Patty Jenkins’ film, MONSTER, is brilliant, breathtaking, and completely unforgettable. Those are words that are sorely overused in the land of crit-speak, and yet there are few films that are so very deserving of them. Jenkins biographical story of Aileen Wournos, convicted serial killer, has all the earmarks of a tabloid tale from one of the more lurid purveyors of such. Instead of pandering to that crowd by exploiting the admittedly lurid subject matter, she has turned in a stark, gritty film etched in vitriol by Jenkins and a stunning (yes, another overused word) performance by Charlize Theron.
At every turn, Jenkins makes crystal clear how the very society that turned Wournos into a disposable human being is also to blame for turning her into the monster of the title. She makes the case that Wournos was not insane when she killed the men who patronized her as a prostitute, rather, she had been savvy enough to learn how to live on the streets after enduring a childhood of abuse that included a rape at age eight. The rules she followed, victim turning into the victimizer, were the only reality that made sense to her. They were the rules that kept her alive.
Life is very much on Wournos mind as Jenkins begins. She is sitting under an overpass, holding a gun and contemplating suicide. Instead of ending it right then, she decides to spend her last five dollars first. When she spends it at a gay bar, she meets the love of her heretofore heterosexual life, Selby (Christina Ricci). Selby is a mousy little thing with her arm in a cast and a longing for love and, more importantly, acceptance, after being tossed out by her fundamentalist father. Shes found a place with family friends, though shes ready to toss it in exchange for Wournos, who finds herself inexplicably attracted to this sweet innocent who is so starry-eyed over her. Wournos, against all odds, still believes in love, as we learn in Therons often ironic voice-over. This is someone unschooled in tenderness or compassion or the niceties of normal social interaction, but who still yearns for them.
Jenkins traces the evolution of their genuinely touching romance while contrasting it with the hopelessness of Wournos attempt to leave hooking and find a legal job. Dressed in thrift store leftovers put together with a poignant cluelessness, she discovers the same sort of contempt from potential employers that she used receive from her johns. The nicest of the bunch cuts her off after learning of her criminal record and tells her the best she can do is factory work, of which there is none. Wournos, unable to contain her frustration, reacts the way her street smarts have taught her, she explodes, effectively ending any hope of even this kind of work. With no choice but to go back to hooking in order to give Selby everything she dreams of, Wournos also goes on a killing spree, shooting the johns who unwittingly trigger memories of the rape that made her want to quit.
Theron is an epiphany, not just her talent, but also demonstrating what an actor can accomplish in creating a character on screen with such startling vividness. It is a piece of work up there with Tom Wilkinson in IN THE BEDROOM or Halle Berry in MONSTERS BALL. Transformed with a 25-pound weight gain, prosthetic teeth that change the shape of her mouth, and brown contact lenses, it is, nonetheless, the body language more than the physical change that is the most startling. Theron is ferocious, tearing up the screen with a searing intensity. When Jenkins spares us none of the gruesome details of Wournos rape, her utter helplessness, it is Therons animal rage that provides the catharsis as she howls with a raw savagery that knows no limits both before and after she shoots her attacker. That rage is palpable, always lurking beneath the surface, expressed in the set of the chin and the swagger that is as much a threat as an attitude, and the eyes that are wide, watchful, and sad. But theres more to this than chewing scenery. There is a moment near the end of the film that allows for sophisticated nuance. Its when Wournos realizes that shes been betrayed once again. There is nothing in the dialogue for Theron to fall back on, only her richly expressive face that is a subtle study in understanding, grief, and, finally, a loving acceptance that things couldnt be any other way. Ricci, too, delivers a winning performance that will, no doubt, be overshadowed by Theron. There is something in the hero worship she has Selby invest in Wournos that captures both the desperate need for love and her irresistible attraction for a wilder life than shes known until now. Her awkward transformation into a wannabe wild child has genuine pathos.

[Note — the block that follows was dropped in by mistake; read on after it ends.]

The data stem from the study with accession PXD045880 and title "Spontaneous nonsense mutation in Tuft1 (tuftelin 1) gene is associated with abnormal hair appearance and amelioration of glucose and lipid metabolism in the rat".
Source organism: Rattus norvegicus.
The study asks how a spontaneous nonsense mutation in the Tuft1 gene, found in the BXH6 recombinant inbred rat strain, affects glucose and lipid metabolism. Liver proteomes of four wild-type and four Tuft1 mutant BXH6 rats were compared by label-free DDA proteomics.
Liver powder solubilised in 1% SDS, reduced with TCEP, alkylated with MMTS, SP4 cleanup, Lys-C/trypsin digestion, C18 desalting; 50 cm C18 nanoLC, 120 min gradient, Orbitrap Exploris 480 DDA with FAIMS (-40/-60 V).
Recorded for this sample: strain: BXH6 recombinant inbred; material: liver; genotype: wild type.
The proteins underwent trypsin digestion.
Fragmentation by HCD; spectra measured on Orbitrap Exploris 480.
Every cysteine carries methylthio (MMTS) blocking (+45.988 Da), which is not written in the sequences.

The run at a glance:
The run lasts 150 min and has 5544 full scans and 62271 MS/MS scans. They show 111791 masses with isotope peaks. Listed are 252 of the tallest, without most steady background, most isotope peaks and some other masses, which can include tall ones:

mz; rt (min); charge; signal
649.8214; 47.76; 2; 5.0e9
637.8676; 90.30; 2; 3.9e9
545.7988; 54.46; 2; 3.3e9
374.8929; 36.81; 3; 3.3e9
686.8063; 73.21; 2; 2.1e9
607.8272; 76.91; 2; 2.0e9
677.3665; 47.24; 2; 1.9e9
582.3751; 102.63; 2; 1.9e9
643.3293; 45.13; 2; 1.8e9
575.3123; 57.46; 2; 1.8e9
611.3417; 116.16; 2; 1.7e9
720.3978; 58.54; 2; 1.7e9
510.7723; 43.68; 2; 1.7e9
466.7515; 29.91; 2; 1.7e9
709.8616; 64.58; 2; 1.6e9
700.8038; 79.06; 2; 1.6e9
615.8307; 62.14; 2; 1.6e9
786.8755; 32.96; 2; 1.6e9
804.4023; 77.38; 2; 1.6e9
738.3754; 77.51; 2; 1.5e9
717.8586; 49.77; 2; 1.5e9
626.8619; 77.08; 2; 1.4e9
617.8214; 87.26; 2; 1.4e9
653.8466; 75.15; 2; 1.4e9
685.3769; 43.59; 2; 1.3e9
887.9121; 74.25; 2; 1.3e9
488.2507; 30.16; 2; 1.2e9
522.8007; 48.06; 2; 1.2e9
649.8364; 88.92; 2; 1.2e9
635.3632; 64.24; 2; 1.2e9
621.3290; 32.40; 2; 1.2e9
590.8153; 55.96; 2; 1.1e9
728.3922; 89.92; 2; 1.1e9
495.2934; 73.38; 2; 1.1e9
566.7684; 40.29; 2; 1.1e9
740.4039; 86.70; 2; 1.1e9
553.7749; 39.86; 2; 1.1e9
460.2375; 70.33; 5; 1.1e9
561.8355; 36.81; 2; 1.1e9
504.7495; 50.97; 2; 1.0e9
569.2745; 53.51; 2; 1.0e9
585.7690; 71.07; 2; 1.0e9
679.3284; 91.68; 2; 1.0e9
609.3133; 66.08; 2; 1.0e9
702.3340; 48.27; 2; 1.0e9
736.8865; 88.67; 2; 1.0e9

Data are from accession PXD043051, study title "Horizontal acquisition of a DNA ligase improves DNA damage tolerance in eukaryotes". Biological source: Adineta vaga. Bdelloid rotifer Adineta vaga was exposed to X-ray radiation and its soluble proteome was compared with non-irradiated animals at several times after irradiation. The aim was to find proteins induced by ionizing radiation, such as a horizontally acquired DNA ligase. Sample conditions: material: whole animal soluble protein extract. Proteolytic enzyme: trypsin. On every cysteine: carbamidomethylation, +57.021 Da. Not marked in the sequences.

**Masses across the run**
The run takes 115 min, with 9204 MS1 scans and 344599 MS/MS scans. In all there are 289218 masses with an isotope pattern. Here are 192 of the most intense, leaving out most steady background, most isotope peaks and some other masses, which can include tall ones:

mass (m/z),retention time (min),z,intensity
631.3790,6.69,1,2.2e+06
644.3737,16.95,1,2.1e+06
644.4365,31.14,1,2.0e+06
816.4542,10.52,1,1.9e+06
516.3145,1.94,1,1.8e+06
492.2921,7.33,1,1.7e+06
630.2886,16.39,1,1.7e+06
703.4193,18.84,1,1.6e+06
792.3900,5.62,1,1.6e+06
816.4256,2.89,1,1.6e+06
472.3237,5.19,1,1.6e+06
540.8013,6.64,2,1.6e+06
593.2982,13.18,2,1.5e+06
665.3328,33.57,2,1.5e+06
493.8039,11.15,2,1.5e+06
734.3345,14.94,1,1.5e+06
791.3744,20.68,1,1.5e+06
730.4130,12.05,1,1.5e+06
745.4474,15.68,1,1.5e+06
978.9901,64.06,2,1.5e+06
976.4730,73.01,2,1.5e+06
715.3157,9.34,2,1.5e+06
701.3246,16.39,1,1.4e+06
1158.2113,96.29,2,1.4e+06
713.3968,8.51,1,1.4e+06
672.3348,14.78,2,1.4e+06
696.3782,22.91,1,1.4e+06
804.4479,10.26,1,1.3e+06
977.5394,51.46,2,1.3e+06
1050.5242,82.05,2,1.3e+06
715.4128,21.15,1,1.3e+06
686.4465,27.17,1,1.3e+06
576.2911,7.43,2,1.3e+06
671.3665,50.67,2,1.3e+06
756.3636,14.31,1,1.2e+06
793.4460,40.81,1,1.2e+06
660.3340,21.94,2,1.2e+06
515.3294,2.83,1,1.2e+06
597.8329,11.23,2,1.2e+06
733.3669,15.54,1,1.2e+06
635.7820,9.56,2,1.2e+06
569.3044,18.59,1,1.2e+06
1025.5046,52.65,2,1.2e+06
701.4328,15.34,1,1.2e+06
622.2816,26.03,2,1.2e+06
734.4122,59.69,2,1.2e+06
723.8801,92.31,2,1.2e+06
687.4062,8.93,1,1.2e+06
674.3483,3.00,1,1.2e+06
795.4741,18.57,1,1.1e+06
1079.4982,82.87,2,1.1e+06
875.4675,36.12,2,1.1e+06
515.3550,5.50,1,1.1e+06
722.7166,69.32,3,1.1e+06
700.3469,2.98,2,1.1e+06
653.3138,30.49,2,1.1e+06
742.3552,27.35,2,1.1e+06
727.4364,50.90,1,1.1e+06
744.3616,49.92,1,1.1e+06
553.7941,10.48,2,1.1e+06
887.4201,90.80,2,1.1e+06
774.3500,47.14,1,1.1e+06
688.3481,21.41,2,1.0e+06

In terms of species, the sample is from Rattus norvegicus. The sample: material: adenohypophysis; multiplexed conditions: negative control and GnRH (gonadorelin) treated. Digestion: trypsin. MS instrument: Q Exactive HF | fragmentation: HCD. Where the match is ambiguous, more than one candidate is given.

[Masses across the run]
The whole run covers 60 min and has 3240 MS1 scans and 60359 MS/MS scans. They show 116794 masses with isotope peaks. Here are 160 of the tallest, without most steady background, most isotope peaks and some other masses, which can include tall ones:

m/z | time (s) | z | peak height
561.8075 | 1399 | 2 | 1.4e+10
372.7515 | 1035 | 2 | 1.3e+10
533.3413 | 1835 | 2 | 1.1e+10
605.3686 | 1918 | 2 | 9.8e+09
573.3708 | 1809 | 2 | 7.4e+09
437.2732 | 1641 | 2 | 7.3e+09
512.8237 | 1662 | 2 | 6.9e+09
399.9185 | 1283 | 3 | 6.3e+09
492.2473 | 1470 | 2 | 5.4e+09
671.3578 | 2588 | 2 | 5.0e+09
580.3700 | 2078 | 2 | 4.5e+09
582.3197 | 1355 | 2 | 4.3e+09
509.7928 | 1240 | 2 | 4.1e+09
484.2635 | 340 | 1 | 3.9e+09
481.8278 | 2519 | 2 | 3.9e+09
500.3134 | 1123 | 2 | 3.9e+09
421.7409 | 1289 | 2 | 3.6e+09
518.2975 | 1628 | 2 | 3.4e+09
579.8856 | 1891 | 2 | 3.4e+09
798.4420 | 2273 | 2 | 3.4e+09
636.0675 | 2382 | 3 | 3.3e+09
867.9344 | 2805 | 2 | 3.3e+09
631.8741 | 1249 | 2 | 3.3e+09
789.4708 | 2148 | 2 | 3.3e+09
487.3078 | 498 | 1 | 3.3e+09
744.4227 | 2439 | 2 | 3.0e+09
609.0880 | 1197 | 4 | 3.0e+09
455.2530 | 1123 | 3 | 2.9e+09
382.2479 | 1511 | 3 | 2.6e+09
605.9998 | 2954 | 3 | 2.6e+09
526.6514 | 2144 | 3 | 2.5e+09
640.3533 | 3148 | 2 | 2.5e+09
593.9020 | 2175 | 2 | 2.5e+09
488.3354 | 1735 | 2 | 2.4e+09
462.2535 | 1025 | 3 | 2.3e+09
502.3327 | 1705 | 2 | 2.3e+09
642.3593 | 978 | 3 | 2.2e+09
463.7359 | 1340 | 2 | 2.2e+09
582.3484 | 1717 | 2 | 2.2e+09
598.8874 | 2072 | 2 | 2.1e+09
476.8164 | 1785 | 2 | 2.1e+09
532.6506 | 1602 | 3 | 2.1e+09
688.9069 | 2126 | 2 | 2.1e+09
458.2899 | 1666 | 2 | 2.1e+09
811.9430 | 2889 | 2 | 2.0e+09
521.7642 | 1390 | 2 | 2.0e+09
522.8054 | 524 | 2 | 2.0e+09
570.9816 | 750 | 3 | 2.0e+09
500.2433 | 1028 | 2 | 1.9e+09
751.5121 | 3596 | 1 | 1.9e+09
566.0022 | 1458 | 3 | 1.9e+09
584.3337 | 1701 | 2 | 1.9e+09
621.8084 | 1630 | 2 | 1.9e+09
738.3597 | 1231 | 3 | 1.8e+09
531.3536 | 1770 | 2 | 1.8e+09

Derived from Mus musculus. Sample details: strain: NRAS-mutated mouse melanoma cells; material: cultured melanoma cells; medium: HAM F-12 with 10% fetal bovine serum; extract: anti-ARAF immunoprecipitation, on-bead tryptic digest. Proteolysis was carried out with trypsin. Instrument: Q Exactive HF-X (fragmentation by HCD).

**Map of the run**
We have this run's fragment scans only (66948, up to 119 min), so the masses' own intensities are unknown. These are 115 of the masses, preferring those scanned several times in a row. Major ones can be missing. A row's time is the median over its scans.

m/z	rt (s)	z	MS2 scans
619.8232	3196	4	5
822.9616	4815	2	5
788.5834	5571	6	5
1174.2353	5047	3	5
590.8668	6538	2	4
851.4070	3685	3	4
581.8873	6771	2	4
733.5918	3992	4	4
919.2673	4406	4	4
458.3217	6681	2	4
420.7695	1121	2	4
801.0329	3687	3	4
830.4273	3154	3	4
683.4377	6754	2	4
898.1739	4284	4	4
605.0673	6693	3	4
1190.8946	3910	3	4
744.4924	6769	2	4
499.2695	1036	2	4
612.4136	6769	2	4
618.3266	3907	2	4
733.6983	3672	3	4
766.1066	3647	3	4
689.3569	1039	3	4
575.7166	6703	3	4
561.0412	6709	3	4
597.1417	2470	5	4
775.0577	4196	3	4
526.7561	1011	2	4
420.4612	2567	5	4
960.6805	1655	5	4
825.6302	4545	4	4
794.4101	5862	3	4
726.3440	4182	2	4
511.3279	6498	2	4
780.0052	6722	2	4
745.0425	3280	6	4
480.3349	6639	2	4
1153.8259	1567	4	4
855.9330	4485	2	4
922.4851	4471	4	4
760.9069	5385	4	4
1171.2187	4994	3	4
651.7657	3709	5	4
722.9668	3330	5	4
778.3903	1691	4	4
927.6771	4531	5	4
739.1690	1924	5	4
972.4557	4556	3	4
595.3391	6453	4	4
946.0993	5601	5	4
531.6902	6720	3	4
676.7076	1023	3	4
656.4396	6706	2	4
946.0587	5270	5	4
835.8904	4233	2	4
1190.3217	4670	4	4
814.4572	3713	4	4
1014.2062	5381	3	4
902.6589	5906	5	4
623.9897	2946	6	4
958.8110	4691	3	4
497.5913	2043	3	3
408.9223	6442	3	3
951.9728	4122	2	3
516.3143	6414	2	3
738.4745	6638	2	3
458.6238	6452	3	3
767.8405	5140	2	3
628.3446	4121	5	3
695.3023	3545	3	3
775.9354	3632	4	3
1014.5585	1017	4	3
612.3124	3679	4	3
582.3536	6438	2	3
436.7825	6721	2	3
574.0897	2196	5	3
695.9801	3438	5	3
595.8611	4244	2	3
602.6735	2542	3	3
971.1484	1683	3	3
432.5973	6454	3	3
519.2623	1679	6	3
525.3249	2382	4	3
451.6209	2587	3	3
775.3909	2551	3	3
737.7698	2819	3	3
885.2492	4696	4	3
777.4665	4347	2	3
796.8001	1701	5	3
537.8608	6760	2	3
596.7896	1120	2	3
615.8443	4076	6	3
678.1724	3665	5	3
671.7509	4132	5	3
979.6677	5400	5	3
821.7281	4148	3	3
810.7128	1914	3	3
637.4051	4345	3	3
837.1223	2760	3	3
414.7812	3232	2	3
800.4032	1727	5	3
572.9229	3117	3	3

By the end, Wournos has, indeed, become the MONSTER of the title. The disposable human being who never benefited from the justice system and who attempted to make a little justice for herself, however misguided. We are left not, perhaps, wanting to know Wournos personally, nor disagreeing that she should be separated from society for everyones safety, and yet, Jenkins and Theron do the seemingly impossible. They make us see the hopeful eight-year-old who was trampled on by life, let down by those she trusted, and finally left to find her own way in a world in which she never stood a chance. And the tragedy of that is nothing short of devastating.